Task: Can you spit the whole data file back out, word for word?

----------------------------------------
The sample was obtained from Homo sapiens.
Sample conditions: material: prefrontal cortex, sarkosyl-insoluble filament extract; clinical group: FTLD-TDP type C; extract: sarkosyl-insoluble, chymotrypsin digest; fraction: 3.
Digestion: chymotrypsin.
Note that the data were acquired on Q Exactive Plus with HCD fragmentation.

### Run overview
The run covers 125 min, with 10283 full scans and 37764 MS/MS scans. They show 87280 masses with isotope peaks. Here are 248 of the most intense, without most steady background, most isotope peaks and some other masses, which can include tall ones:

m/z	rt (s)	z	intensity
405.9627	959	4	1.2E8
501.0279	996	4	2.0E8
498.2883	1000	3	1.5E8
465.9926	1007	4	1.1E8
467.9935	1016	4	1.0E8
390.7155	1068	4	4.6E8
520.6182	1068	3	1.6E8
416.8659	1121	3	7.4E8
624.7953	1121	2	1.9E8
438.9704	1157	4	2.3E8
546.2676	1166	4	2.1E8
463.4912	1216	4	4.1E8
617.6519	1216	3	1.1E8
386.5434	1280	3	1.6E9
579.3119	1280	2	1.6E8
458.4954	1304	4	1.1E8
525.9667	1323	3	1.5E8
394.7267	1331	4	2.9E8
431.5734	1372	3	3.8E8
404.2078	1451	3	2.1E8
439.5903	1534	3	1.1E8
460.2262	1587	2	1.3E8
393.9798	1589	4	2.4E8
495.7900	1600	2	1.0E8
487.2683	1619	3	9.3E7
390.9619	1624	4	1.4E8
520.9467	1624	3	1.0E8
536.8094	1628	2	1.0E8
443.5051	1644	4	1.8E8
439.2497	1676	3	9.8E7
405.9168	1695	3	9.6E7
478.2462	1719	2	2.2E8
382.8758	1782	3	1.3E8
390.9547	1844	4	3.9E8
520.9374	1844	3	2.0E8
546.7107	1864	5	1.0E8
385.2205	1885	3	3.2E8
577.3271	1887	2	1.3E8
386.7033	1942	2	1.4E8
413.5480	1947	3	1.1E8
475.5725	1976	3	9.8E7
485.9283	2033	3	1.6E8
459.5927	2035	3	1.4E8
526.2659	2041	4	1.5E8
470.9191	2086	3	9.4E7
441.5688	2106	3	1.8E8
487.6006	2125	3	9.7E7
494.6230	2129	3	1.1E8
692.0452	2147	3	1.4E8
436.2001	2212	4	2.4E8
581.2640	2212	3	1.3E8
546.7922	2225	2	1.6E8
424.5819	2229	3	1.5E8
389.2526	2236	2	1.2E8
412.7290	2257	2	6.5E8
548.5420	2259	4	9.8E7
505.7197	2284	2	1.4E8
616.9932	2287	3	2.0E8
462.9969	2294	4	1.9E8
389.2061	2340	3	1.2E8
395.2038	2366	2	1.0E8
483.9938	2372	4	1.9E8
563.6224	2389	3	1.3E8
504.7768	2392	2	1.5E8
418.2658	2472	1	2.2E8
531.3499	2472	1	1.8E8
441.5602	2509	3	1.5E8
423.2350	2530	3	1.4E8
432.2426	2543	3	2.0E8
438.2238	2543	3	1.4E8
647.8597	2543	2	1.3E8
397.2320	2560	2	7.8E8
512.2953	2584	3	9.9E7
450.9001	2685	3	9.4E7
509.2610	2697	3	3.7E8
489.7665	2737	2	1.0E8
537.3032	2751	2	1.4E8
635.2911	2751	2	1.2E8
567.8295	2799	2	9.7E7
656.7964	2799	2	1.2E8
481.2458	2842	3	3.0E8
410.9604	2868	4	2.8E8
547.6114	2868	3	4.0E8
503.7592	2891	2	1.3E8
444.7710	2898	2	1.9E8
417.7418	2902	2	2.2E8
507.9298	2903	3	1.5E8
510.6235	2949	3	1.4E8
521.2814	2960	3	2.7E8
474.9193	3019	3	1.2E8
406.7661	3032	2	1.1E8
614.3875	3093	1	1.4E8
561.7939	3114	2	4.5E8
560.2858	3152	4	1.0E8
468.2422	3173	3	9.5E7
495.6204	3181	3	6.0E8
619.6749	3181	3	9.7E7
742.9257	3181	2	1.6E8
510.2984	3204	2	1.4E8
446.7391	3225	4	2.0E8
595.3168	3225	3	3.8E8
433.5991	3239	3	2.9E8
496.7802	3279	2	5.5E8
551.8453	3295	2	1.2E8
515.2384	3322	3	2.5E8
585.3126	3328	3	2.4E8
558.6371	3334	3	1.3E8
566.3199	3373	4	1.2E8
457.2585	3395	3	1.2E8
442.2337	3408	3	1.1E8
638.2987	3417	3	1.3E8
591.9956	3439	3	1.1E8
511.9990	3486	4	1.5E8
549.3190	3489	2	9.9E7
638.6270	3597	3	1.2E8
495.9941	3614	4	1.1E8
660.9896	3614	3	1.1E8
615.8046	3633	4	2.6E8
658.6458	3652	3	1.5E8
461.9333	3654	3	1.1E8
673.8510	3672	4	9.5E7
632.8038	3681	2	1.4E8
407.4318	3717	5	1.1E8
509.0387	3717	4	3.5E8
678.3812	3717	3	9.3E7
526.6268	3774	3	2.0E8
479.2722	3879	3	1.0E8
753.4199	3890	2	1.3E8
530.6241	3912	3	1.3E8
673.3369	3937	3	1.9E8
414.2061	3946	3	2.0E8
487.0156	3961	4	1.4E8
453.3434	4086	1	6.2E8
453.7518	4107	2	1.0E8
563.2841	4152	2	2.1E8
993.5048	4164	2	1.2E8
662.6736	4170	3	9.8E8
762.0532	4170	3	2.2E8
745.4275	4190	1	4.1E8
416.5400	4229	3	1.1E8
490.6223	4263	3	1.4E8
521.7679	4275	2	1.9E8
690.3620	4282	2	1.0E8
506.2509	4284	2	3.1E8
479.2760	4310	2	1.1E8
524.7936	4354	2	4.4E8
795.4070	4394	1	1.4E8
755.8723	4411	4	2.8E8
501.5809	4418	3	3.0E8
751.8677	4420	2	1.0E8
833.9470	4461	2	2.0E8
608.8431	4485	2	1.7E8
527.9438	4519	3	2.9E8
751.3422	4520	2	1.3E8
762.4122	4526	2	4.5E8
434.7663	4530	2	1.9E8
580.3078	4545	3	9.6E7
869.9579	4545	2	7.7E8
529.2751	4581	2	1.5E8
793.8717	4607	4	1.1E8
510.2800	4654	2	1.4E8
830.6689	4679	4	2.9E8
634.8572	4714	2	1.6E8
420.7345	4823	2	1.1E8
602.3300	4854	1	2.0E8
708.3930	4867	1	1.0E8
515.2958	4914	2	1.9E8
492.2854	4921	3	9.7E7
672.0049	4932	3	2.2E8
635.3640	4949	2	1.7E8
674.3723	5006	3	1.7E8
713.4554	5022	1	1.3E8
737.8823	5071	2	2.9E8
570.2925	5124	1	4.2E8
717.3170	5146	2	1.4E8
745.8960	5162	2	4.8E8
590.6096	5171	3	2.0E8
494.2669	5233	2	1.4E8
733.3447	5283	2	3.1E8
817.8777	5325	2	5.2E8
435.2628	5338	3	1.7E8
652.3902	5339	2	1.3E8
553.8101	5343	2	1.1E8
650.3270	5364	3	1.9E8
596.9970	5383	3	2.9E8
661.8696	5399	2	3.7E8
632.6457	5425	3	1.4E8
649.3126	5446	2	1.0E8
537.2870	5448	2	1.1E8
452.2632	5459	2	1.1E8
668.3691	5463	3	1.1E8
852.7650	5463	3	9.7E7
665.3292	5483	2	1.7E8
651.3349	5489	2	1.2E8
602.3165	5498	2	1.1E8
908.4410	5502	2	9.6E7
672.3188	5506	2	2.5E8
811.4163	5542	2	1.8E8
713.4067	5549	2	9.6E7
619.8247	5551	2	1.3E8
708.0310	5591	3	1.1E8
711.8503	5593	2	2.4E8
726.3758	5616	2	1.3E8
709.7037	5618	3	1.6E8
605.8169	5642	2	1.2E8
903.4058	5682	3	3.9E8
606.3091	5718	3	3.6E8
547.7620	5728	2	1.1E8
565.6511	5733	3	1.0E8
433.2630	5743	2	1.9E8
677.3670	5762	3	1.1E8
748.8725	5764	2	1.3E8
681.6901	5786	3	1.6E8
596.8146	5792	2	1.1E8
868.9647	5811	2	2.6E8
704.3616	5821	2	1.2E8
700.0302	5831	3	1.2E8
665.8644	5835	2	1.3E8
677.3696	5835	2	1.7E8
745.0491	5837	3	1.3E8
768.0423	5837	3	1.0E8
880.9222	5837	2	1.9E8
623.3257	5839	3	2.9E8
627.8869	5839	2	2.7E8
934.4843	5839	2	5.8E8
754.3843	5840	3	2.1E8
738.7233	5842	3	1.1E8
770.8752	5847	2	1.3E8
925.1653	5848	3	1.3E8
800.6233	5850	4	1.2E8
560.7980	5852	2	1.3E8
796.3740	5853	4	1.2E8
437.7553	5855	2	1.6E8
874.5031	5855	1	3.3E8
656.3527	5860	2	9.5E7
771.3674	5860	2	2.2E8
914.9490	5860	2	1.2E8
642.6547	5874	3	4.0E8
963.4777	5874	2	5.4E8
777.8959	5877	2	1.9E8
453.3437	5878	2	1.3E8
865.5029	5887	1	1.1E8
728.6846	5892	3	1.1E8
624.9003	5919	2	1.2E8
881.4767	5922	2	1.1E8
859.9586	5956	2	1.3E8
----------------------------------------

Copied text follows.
The sample was obtained from Homo sapiens.
Sample conditions: material: prefrontal cortex, sarkosyl-insoluble filament extract; clinical group: FTLD-TDP type C; extract: sarkosyl-insoluble, chymotrypsin digest; fraction: 3.
Digestion: chymotrypsin.
Note that the data were acquired on Q Exactive Plus with HCD fragmentation.

### Run overview
The run covers 125 min, with 10283 full scans and 37764 MS/MS scans. They show 87280 masses with isotope peaks. Here are 248 of the most intense, without most steady background, most isotope peaks and some other masses, which can include tall ones:

m/z	rt (s)	z	intensity
405.9627	959	4	1.2E8
501.0279	996	4	2.0E8
498.2883	1000	3	1.5E8
465.9926	1007	4	1.1E8
467.9935	1016	4	1.0E8
390.7155	1068	4	4.6E8
520.6182	1068	3	1.6E8
416.8659	1121	3	7.4E8
624.7953	1121	2	1.9E8
438.9704	1157	4	2.3E8
546.2676	1166	4	2.1E8
463.4912	1216	4	4.1E8
617.6519	1216	3	1.1E8
386.5434	1280	3	1.6E9
579.3119	1280	2	1.6E8
458.4954	1304	4	1.1E8
525.9667	1323	3	1.5E8
394.7267	1331	4	2.9E8
431.5734	1372	3	3.8E8
404.2078	1451	3	2.1E8
439.5903	1534	3	1.1E8
460.2262	1587	2	1.3E8
393.9798	1589	4	2.4E8
495.7900	1600	2	1.0E8
487.2683	1619	3	9.3E7
390.9619	1624	4	1.4E8
520.9467	1624	3	1.0E8
536.8094	1628	2	1.0E8
443.5051	1644	4	1.8E8
439.2497	1676	3	9.8E7
405.9168	1695	3	9.6E7
478.2462	1719	2	2.2E8
382.8758	1782	3	1.3E8
390.9547	1844	4	3.9E8
520.9374	1844	3	2.0E8
546.7107	1864	5	1.0E8
385.2205	1885	3	3.2E8
577.3271	1887	2	1.3E8
386.7033	1942	2	1.4E8
413.5480	1947	3	1.1E8
475.5725	1976	3	9.8E7
485.9283	2033	3	1.6E8
459.5927	2035	3	1.4E8
526.2659	2041	4	1.5E8
470.9191	2086	3	9.4E7
441.5688	2106	3	1.8E8
487.6006	2125	3	9.7E7
494.6230	2129	3	1.1E8
692.0452	2147	3	1.4E8
436.2001	2212	4	2.4E8
581.2640	2212	3	1.3E8
546.7922	2225	2	1.6E8
424.5819	2229	3	1.5E8
389.2526	2236	2	1.2E8
412.7290	2257	2	6.5E8
548.5420	2259	4	9.8E7
505.7197	2284	2	1.4E8
616.9932	2287	3	2.0E8
462.9969	2294	4	1.9E8
389.2061	2340	3	1.2E8
395.2038	2366	2	1.0E8
483.9938	2372	4	1.9E8
563.6224	2389	3	1.3E8
504.7768	2392	2	1.5E8
418.2658	2472	1	2.2E8
531.3499	2472	1	1.8E8
441.5602	2509	3	1.5E8
423.2350	2530	3	1.4E8
432.2426	2543	3	2.0E8
438.2238	2543	3	1.4E8
647.8597	2543	2	1.3E8
397.2320	2560	2	7.8E8
512.2953	2584	3	9.9E7
450.9001	2685	3	9.4E7
509.2610	2697	3	3.7E8
489.7665	2737	2	1.0E8
537.3032	2751	2	1.4E8
635.2911	2751	2	1.2E8
567.8295	2799	2	9.7E7
656.7964	2799	2	1.2E8
481.2458	2842	3	3.0E8
410.9604	2868	4	2.8E8
547.6114	2868	3	4.0E8
503.7592	2891	2	1.3E8
444.7710	2898	2	1.9E8
417.7418	2902	2	2.2E8
507.9298	2903	3	1.5E8
510.6235	2949	3	1.4E8
521.2814	2960	3	2.7E8
474.9193	3019	3	1.2E8
406.7661	3032	2	1.1E8
614.3875	3093	1	1.4E8
561.7939	3114	2	4.5E8
560.2858	3152	4	1.0E8
468.2422	3173	3	9.5E7
495.6204	3181	3	6.0E8
619.6749	3181	3	9.7E7
742.9257	3181	2	1.6E8
510.2984	3204	2	1.4E8
446.7391	3225	4	2.0E8
595.3168	3225	3	3.8E8
433.5991	3239	3	2.9E8
496.7802	3279	2	5.5E8
551.8453	3295	2	1.2E8
515.2384	3322	3	2.5E8
585.3126	3328	3	2.4E8
558.6371	3334	3	1.3E8
566.3199	3373	4	1.2E8
457.2585	3395	3	1.2E8
442.2337	3408	3	1.1E8
638.2987	3417	3	1.3E8
591.9956	3439	3	1.1E8
511.9990	3486	4	1.5E8
549.3190	3489	2	9.9E7
638.6270	3597	3	1.2E8
495.9941	3614	4	1.1E8
660.9896	3614	3	1.1E8
615.8046	3633	4	2.6E8
658.6458	3652	3	1.5E8
461.9333	3654	3	1.1E8
673.8510	3672	4	9.5E7
632.8038	3681	2	1.4E8
407.4318	3717	5	1.1E8
509.0387	3717	4	3.5E8
678.3812	3717	3	9.3E7
526.6268	3774	3	2.0E8
479.2722	3879	3	1.0E8
753.4199	3890	2	1.3E8
530.6241	3912	3	1.3E8
673.3369	3937	3	1.9E8
414.2061	3946	3	2.0E8
487.0156	3961	4	1.4E8
453.3434	4086	1	6.2E8
453.7518	4107	2	1.0E8
563.2841	4152	2	2.1E8
993.5048	4164	2	1.2E8
662.6736	4170	3	9.8E8
762.0532	4170	3	2.2E8
745.4275	4190	1	4.1E8
416.5400	4229	3	1.1E8
490.6223	4263	3	1.4E8
521.7679	4275	2	1.9E8
690.3620	4282	2	1.0E8
506.2509	4284	2	3.1E8
479.2760	4310	2	1.1E8
524.7936	4354	2	4.4E8
795.4070	4394	1	1.4E8
755.8723	4411	4	2.8E8
501.5809	4418	3	3.0E8
751.8677	4420	2	1.0E8
833.9470	4461	2	2.0E8
608.8431	4485	2	1.7E8
527.9438	4519	3	2.9E8
751.3422	4520	2	1.3E8
762.4122	4526	2	4.5E8
434.7663	4530	2	1.9E8
580.3078	4545	3	9.6E7
869.9579	4545	2	7.7E8
529.2751	4581	2	1.5E8
793.8717	4607	4	1.1E8
510.2800	4654	2	1.4E8
830.6689	4679	4	2.9E8
634.8572	4714	2	1.6E8
420.7345	4823	2	1.1E8
602.3300	4854	1	2.0E8
708.3930	4867	1	1.0E8
515.2958	4914	2	1.9E8
492.2854	4921	3	9.7E7
672.0049	4932	3	2.2E8
635.3640	4949	2	1.7E8
674.3723	5006	3	1.7E8
713.4554	5022	1	1.3E8
737.8823	5071	2	2.9E8
570.2925	5124	1	4.2E8
717.3170	5146	2	1.4E8
745.8960	5162	2	4.8E8
590.6096	5171	3	2.0E8
494.2669	5233	2	1.4E8
733.3447	5283	2	3.1E8
817.8777	5325	2	5.2E8
435.2628	5338	3	1.7E8
652.3902	5339	2	1.3E8
553.8101	5343	2	1.1E8
650.3270	5364	3	1.9E8
596.9970	5383	3	2.9E8
661.8696	5399	2	3.7E8
632.6457	5425	3	1.4E8
649.3126	5446	2	1.0E8
537.2870	5448	2	1.1E8
452.2632	5459	2	1.1E8
668.3691	5463	3	1.1E8
852.7650	5463	3	9.7E7
665.3292	5483	2	1.7E8
651.3349	5489	2	1.2E8
602.3165	5498	2	1.1E8
908.4410	5502	2	9.6E7
672.3188	5506	2	2.5E8
811.4163	5542	2	1.8E8
713.4067	5549	2	9.6E7
619.8247	5551	2	1.3E8
708.0310	5591	3	1.1E8
711.8503	5593	2	2.4E8
726.3758	5616	2	1.3E8
709.7037	5618	3	1.6E8
605.8169	5642	2	1.2E8
903.4058	5682	3	3.9E8
606.3091	5718	3	3.6E8
547.7620	5728	2	1.1E8
565.6511	5733	3	1.0E8
433.2630	5743	2	1.9E8
677.3670	5762	3	1.1E8
748.8725	5764	2	1.3E8
681.6901	5786	3	1.6E8
596.8146	5792	2	1.1E8
868.9647	5811	2	2.6E8
704.3616	5821	2	1.2E8
700.0302	5831	3	1.2E8
665.8644	5835	2	1.3E8
677.3696	5835	2	1.7E8
745.0491	5837	3	1.3E8
768.0423	5837	3	1.0E8
880.9222	5837	2	1.9E8
623.3257	5839	3	2.9E8
627.8869	5839	2	2.7E8
934.4843	5839	2	5.8E8
754.3843	5840	3	2.1E8
738.7233	5842	3	1.1E8
770.8752	5847	2	1.3E8
925.1653	5848	3	1.3E8
800.6233	5850	4	1.2E8
560.7980	5852	2	1.3E8
796.3740	5853	4	1.2E8
437.7553	5855	2	1.6E8
874.5031	5855	1	3.3E8
656.3527	5860	2	9.5E7
771.3674	5860	2	2.2E8
914.9490	5860	2	1.2E8
642.6547	5874	3	4.0E8
963.4777	5874	2	5.4E8
777.8959	5877	2	1.9E8
453.3437	5878	2	1.3E8
865.5029	5887	1	1.1E8
728.6846	5892	3	1.1E8
624.9003	5919	2	1.2E8
881.4767	5922	2	1.1E8
859.9586	5956	2	1.3E8